You’ve probably heard a million times that to get to where you want to be, you have to set goals. Well, setting the goals is the easy part.
When we set goals, personal or professional, there is a lot of room to fall off the path and never see any improvement. Whether it’s procrastination, lack of motivation, or not enough belief in yourself, failure or coming up short is common.
I’ve spent way too much time trying to reinvent the wheel, to try and think my way around the problem instead of just putting my head down and getting to work.
There are a lot of articles about mental toughness and decision fatigue, but to see results you have to focus on the things that you can control. Let me say that again:
Focus only on the things that YOU can control.
Humans can get really creative when it comes to thinking around a problem without actually solving the problem.
One of the things that helps me is that I’m a big fan of finding the overlap between hobbies, dwork, and life in general. For example, having an epiphany about a particular poker hand can carry over to an issue I’ve had with something in my business. When I work on one thing in one area, it improves everything else. And to continue making this work, I keep trying to find new hobbies to learn about and enjoy.
Cue to buying a bike.
When I bought a bicycle in July of 2017, it was the first bike I’d had as an adult. Matter of fact, it was the first time I had even been on a bicycle since learning how to drive.
I had been on the verge of buying a bicycle for a number of years because I wanted to build up my endurance and stamina. And frankly, I just hate running. As a kid, I was always on a bicycle because I loved it. So it seemed like the best option.
As I always do, I researched and bothered my bike-riding friends about what to look for in a bicycle. When I was finally ready to pull the trigger, I went to a bike shop and asked them a ton of questions. I decided on a bike that would work well on both roads and trails. And I spent enough money on it to force me to actually use it.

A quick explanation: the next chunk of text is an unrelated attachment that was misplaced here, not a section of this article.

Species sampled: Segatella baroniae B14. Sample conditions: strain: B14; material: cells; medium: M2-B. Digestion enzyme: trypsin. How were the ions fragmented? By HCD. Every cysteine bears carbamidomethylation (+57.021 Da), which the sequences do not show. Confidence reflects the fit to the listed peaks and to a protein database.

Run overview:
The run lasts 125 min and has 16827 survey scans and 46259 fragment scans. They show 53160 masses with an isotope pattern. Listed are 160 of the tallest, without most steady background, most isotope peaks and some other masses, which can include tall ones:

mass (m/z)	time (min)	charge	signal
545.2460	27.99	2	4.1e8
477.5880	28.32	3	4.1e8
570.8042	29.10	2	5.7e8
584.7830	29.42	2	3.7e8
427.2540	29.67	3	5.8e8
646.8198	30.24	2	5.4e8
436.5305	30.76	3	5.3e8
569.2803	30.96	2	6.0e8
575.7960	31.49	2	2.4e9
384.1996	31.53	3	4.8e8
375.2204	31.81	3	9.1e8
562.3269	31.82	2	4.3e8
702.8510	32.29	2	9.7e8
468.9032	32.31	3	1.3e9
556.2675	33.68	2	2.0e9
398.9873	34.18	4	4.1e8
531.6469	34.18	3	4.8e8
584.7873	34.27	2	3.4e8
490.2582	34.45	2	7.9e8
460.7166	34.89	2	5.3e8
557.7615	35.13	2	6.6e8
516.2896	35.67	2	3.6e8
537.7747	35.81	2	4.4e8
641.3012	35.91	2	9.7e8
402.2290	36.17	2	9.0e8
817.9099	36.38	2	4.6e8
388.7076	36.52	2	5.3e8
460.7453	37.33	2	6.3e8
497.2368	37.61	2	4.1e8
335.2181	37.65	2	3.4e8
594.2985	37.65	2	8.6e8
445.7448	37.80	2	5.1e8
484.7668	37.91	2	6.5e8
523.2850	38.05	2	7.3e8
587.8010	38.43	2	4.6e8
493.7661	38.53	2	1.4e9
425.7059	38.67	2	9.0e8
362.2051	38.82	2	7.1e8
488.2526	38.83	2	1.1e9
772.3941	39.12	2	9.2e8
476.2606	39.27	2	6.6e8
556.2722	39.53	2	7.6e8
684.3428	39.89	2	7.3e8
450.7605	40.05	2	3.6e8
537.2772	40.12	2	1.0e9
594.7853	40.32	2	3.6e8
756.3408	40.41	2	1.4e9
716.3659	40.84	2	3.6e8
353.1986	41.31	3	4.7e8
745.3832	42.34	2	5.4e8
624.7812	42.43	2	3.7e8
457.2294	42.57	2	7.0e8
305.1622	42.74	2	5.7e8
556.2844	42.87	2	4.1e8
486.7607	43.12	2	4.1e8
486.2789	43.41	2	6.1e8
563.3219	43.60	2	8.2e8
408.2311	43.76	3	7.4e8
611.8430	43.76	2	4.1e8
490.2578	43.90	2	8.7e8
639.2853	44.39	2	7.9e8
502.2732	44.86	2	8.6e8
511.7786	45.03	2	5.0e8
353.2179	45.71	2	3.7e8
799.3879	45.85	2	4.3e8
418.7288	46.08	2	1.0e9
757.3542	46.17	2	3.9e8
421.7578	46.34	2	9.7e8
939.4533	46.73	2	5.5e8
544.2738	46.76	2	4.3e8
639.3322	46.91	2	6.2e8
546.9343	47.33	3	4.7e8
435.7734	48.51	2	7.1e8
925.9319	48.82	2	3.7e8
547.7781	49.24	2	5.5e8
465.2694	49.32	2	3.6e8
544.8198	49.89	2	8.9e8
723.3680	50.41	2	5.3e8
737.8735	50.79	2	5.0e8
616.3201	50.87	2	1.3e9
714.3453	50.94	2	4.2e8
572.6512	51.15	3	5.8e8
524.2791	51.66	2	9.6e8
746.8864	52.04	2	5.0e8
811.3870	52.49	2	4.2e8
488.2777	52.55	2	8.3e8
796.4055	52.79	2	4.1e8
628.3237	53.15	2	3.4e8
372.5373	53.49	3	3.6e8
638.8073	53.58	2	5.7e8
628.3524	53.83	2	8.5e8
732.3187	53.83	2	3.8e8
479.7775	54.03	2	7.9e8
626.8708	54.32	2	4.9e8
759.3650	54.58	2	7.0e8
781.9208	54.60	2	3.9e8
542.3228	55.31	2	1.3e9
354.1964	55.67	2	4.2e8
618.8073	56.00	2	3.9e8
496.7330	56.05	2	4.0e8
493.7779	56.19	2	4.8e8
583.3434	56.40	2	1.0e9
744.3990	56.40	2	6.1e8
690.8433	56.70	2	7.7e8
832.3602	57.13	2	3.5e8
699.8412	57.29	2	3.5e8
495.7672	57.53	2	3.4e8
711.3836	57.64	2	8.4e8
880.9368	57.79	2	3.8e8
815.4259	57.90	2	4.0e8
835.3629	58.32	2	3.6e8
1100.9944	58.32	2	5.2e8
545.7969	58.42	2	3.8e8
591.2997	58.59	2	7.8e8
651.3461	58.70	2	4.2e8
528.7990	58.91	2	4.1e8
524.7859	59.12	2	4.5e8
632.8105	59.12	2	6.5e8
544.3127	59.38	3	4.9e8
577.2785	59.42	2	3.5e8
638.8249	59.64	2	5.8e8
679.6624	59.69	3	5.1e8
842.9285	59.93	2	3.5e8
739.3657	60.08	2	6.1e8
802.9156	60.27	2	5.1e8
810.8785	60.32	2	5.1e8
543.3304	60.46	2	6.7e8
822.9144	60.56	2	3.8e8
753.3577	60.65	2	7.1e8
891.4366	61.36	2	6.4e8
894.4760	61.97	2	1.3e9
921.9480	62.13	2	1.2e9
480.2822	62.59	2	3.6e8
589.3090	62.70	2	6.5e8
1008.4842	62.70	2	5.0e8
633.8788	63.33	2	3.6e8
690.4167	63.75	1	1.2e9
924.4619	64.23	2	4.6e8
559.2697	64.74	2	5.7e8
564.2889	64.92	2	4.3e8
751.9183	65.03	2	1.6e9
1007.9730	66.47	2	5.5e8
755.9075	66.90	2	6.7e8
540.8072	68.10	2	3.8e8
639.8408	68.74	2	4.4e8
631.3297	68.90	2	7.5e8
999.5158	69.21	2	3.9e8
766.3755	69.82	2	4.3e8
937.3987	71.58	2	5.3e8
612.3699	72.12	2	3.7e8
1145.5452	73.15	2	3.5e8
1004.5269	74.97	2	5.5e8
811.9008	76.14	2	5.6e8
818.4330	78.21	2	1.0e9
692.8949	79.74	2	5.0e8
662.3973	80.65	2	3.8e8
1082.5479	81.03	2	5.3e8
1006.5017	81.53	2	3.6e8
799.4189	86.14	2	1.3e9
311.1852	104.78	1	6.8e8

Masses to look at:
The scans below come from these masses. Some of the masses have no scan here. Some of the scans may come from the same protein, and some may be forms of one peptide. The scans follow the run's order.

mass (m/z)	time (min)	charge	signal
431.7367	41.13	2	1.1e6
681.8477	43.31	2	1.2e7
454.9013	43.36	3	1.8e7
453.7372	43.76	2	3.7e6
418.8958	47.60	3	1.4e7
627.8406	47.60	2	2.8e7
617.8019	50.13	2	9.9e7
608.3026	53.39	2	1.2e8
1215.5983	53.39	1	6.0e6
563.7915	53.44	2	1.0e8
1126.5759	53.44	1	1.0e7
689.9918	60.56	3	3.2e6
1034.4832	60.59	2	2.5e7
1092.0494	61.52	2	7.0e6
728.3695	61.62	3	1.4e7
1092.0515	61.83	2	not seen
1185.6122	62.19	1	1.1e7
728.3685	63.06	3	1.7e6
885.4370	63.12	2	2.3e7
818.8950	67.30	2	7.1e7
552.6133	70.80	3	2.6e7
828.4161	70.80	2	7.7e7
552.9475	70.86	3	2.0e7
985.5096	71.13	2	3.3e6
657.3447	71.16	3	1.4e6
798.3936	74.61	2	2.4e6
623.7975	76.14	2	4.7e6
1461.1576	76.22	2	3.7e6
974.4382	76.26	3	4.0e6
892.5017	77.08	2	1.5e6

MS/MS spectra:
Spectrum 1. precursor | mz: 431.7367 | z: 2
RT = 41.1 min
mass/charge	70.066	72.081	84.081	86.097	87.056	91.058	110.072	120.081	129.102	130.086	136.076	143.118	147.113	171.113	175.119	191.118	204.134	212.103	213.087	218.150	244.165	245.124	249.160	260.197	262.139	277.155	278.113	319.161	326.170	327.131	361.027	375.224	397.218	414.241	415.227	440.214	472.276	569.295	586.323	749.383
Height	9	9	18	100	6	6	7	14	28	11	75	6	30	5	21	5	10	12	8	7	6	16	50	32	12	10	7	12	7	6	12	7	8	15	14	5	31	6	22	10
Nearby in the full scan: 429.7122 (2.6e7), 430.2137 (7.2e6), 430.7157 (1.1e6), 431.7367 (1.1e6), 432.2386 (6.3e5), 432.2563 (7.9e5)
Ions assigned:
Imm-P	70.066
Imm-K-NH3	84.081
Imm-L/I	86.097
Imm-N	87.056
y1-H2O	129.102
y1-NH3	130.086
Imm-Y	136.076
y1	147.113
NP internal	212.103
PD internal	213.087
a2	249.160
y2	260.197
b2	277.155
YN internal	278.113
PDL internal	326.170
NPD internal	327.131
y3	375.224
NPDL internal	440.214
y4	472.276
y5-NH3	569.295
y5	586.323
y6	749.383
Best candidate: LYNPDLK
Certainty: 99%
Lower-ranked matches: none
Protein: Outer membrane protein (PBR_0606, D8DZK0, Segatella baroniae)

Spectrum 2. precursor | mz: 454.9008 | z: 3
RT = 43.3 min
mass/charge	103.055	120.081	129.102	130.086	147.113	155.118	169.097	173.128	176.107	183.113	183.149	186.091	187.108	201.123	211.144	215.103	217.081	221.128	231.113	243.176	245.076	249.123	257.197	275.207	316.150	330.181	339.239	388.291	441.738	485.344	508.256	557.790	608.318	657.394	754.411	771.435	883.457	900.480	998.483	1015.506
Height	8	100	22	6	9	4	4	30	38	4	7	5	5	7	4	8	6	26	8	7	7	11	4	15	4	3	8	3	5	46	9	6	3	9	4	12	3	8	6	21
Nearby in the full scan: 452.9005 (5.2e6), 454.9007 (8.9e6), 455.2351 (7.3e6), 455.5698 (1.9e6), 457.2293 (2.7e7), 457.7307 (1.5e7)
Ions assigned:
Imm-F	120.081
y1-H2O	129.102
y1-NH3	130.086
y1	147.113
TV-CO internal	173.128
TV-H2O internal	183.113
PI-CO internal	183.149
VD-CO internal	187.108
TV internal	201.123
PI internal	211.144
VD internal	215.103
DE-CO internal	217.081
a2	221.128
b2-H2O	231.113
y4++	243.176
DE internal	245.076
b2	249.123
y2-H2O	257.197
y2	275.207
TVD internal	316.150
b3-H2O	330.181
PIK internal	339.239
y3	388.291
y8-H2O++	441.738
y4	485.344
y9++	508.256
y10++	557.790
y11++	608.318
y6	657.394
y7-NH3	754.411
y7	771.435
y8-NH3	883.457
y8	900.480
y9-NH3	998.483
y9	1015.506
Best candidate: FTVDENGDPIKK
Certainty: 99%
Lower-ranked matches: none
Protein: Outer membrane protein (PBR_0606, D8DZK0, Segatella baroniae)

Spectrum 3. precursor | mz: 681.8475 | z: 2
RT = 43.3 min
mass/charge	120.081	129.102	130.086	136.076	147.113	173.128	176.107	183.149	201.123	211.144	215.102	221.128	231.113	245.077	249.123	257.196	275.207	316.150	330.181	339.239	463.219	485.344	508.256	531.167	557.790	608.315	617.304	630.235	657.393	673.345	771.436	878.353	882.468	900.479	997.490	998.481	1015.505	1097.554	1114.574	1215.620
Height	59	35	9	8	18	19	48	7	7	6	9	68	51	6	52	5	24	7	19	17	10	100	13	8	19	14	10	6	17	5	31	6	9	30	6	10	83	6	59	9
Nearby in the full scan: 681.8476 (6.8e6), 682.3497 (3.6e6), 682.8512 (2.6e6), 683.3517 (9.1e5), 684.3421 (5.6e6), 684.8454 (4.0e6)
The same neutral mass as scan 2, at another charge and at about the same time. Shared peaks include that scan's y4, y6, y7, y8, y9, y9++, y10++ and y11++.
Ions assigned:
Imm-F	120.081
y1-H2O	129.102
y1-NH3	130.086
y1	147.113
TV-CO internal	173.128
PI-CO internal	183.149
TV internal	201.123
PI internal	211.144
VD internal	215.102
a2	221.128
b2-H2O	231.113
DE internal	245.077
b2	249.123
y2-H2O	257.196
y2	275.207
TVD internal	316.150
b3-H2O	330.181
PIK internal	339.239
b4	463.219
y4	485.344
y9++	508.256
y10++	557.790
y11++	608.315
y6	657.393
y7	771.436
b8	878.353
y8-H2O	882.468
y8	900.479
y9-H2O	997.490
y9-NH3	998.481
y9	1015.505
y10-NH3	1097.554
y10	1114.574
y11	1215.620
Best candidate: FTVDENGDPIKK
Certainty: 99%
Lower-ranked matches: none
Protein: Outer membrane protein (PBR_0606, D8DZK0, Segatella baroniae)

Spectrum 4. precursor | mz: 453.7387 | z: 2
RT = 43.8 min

For a while, I was riding several times a week. But life started getting in the way. As it does.
Recently, I haven’t been riding much at all. It’s winter, (sort of, being in Texas), the businesses have been really busy, and we have a lot of family stuff going on. The bike riding has fallen way off. And because of that, my endurance is so much lower again.
I decided to change that one weekend. First, I unsuccessfully tried to get some friends to go with me. When they didn’t want to, I put on my gear and then checked the weather. “53 degrees, feels like 47 with 17 mph winds.” Ugh.
It would have been easy to stay home, but I had already told some people that I was going to ride at least 26 miles that day. Accountability is one of my biggest motivators because I don’t like being wrong or letting people down. I was committed; I wasn’t going to let some wind keep me from crushing my goal.
At first, the ride sucked. There were many times that I thought about quitting. But I didn’t, and eventually I realized that all I really had to do was to just keep pedaling. I didn’t need to think about KPIs or goals or finances. I just had to push one foot down and then the other.
During this sort of breakthrough, I started actually enjoying the wind and the drizzle and I just kept pedaling. Instead of trying to make myself power through my discomfort, I started appreciating the things around me.
When I finished the ride, I was sore and I definitely didn’t set any records for speed. But I did it.
Knocking out goals that we set for ourselves creates momentum
and helps us heighten what we are capable of.
It can be easy to bail on the goals we set for ourselves. We get so caught up in trying to reinvent the wheel or finding excuses when we would be better served by just putting in the work and adjusting our effort based on what happens.
You have to honestly identify your weaknesses, figure out how to overcome them, change your mindsets, and commit to your goals. That can be really hard for most people. But this is how the most successful people do it. They don’t shy away from the things that could hold them back; they face them and crush them. If you’re really committed, there are a number of ways to strengthen your resolve. Hold yourself accountable for your commitments and plan to follow through.
When I put on my biking gear that day, I was committing to taking the ride before I checked the weather that would affect it. Of course, planning ahead is usually a good idea too. But things don’t always go according to plan anyway, and if you let the chaos of the moment determine your follow through, you probably won’t follow through.
Get on the bike and just keep pedaling, no matter what.